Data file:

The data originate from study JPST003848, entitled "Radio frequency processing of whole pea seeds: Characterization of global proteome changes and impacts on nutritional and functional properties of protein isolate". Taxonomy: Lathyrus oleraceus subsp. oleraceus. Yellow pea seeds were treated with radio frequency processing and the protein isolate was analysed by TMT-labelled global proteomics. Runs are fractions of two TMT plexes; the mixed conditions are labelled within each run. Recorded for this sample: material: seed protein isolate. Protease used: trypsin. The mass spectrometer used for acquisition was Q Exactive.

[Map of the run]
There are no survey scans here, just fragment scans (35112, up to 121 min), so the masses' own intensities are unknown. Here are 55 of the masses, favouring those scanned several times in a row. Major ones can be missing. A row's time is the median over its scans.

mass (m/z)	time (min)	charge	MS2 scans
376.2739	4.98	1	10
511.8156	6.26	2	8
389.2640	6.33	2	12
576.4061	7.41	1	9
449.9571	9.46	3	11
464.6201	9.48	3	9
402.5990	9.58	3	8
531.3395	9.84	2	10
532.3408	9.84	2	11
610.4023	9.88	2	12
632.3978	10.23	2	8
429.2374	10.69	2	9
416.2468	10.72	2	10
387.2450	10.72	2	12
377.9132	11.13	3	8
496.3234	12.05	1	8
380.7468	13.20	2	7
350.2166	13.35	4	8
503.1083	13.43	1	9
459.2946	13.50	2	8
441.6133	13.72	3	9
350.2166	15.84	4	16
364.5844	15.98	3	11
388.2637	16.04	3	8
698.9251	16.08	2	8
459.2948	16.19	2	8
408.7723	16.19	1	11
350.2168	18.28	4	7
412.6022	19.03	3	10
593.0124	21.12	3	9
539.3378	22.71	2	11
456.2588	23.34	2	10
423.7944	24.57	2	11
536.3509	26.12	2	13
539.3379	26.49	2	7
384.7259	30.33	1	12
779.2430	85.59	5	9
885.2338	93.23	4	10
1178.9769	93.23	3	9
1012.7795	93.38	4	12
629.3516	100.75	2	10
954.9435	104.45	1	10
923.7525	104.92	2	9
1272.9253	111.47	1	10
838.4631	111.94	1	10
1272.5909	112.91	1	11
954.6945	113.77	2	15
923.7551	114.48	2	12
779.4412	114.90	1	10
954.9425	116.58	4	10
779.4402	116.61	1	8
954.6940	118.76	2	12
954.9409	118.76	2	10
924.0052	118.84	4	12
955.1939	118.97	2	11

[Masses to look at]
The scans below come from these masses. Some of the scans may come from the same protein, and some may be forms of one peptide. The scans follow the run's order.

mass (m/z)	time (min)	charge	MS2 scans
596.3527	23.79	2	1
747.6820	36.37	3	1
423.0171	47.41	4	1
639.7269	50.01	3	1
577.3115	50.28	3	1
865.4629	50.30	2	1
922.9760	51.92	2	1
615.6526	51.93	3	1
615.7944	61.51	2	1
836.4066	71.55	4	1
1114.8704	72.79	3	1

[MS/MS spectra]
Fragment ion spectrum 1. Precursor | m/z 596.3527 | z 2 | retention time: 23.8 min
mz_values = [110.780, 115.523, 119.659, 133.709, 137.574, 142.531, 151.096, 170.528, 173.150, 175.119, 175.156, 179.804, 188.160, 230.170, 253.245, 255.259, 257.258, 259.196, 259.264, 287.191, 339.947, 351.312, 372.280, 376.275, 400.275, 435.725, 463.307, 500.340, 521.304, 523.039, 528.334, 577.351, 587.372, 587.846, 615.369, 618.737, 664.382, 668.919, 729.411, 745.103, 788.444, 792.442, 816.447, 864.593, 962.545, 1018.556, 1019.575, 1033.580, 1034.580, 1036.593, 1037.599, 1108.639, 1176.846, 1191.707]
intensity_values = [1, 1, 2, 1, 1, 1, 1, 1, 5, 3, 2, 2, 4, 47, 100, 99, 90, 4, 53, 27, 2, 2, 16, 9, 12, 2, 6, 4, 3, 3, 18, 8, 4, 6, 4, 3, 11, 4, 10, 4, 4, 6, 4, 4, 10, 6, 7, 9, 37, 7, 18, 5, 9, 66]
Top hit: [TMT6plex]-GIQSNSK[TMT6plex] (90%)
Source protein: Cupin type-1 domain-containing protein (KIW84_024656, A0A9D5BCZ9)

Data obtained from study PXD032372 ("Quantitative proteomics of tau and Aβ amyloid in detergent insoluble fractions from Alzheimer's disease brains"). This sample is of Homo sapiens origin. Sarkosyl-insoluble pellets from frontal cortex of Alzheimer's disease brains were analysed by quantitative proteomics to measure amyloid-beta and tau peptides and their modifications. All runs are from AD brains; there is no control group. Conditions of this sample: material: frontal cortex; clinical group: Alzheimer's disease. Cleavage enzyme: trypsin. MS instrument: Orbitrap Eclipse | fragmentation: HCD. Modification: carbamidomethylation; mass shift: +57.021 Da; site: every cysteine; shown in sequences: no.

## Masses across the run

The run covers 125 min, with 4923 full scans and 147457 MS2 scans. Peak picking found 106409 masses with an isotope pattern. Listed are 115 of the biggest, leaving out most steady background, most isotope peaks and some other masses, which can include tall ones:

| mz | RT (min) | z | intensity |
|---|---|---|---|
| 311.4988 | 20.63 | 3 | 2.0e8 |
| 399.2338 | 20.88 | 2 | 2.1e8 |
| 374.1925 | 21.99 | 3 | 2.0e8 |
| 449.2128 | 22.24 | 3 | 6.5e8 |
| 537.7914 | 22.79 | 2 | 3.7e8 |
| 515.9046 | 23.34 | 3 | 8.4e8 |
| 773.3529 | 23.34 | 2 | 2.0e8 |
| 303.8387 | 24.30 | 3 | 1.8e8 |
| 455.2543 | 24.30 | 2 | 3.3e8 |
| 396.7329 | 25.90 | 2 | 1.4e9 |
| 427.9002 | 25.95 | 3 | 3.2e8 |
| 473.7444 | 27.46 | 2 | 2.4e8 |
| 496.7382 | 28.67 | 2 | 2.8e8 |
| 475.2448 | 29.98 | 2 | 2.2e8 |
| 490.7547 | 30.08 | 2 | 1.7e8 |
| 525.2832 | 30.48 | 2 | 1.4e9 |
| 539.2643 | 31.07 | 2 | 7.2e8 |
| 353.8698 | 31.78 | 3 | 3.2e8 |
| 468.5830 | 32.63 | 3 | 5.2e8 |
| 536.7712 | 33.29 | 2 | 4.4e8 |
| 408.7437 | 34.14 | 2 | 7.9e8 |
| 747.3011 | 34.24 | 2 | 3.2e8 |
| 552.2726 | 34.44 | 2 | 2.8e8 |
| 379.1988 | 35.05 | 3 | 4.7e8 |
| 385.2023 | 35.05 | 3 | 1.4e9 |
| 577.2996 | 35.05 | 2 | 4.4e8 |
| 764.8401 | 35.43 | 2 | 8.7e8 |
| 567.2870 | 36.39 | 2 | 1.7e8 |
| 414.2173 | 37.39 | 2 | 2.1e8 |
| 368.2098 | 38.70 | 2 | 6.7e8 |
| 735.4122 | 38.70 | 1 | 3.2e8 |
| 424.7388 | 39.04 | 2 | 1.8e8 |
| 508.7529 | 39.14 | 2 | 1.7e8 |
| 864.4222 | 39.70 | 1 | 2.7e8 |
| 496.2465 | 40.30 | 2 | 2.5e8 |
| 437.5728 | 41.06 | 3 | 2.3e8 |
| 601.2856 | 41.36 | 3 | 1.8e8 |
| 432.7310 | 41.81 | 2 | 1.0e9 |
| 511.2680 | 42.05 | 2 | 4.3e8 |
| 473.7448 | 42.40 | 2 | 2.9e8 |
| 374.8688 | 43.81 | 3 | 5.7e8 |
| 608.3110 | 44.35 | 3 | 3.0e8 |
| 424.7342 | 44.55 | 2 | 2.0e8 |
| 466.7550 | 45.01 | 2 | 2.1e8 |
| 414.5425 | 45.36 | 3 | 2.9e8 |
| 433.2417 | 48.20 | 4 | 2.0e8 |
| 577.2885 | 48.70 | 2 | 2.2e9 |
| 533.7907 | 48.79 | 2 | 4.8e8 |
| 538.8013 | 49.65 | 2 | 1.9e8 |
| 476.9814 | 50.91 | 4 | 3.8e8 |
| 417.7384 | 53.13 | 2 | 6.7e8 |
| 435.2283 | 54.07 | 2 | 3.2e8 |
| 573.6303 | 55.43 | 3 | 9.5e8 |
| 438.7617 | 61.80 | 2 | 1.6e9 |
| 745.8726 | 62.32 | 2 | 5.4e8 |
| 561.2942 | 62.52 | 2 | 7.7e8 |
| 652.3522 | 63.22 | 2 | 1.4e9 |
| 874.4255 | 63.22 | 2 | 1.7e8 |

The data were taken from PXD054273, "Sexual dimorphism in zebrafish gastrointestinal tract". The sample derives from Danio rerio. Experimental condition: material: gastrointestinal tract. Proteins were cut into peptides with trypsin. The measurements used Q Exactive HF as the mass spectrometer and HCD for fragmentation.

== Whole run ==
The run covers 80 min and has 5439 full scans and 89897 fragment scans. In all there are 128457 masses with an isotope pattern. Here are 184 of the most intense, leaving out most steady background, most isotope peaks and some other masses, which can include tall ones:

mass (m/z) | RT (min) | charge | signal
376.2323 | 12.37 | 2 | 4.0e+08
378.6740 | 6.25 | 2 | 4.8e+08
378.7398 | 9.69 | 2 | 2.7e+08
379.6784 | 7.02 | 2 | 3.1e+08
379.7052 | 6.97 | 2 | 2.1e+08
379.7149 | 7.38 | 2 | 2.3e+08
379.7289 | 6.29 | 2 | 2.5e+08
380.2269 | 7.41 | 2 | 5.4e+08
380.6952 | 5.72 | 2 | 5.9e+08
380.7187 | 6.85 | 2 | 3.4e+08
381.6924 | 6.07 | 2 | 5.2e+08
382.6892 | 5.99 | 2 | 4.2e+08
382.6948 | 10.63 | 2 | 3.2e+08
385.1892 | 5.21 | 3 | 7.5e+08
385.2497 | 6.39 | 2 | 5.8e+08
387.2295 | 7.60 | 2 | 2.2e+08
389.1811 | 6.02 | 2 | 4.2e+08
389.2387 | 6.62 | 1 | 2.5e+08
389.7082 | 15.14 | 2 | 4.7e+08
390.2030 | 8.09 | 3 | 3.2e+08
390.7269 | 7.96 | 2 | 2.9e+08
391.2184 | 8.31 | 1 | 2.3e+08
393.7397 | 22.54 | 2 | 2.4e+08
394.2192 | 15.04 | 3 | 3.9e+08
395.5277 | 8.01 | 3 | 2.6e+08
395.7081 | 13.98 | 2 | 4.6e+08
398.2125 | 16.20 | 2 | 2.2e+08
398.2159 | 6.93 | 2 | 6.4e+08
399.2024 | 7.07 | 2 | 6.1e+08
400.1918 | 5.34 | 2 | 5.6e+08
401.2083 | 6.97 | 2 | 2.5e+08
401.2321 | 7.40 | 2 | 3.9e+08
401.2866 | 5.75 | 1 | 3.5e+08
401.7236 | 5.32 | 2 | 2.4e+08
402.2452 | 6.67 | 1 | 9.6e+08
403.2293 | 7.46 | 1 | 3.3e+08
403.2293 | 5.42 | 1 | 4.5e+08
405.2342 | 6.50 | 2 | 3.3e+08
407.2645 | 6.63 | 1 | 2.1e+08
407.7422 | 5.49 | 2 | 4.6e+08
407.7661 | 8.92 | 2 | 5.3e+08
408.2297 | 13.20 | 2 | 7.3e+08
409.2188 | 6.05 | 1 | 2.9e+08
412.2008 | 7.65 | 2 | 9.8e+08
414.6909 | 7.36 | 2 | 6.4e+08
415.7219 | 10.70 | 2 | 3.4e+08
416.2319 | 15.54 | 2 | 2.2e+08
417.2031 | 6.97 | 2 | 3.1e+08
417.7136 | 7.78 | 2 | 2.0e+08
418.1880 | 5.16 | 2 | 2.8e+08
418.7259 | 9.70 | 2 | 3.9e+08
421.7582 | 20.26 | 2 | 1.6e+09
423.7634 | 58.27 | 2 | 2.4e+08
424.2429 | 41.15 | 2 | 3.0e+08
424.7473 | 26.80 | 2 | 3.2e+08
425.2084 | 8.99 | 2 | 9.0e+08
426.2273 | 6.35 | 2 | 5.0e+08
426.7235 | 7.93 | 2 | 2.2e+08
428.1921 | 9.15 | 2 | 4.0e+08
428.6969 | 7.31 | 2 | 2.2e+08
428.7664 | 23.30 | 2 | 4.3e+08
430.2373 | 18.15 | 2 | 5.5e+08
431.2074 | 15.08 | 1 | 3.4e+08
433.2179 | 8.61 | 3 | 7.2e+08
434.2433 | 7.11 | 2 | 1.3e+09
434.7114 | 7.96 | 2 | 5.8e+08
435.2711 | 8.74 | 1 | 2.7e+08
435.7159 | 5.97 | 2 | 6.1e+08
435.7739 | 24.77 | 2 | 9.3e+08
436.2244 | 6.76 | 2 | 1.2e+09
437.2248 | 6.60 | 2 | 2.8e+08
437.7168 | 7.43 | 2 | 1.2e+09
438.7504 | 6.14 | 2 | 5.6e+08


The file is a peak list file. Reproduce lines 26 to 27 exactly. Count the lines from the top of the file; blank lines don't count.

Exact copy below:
350.2166	15.84	4	16
364.5844	15.98	3	11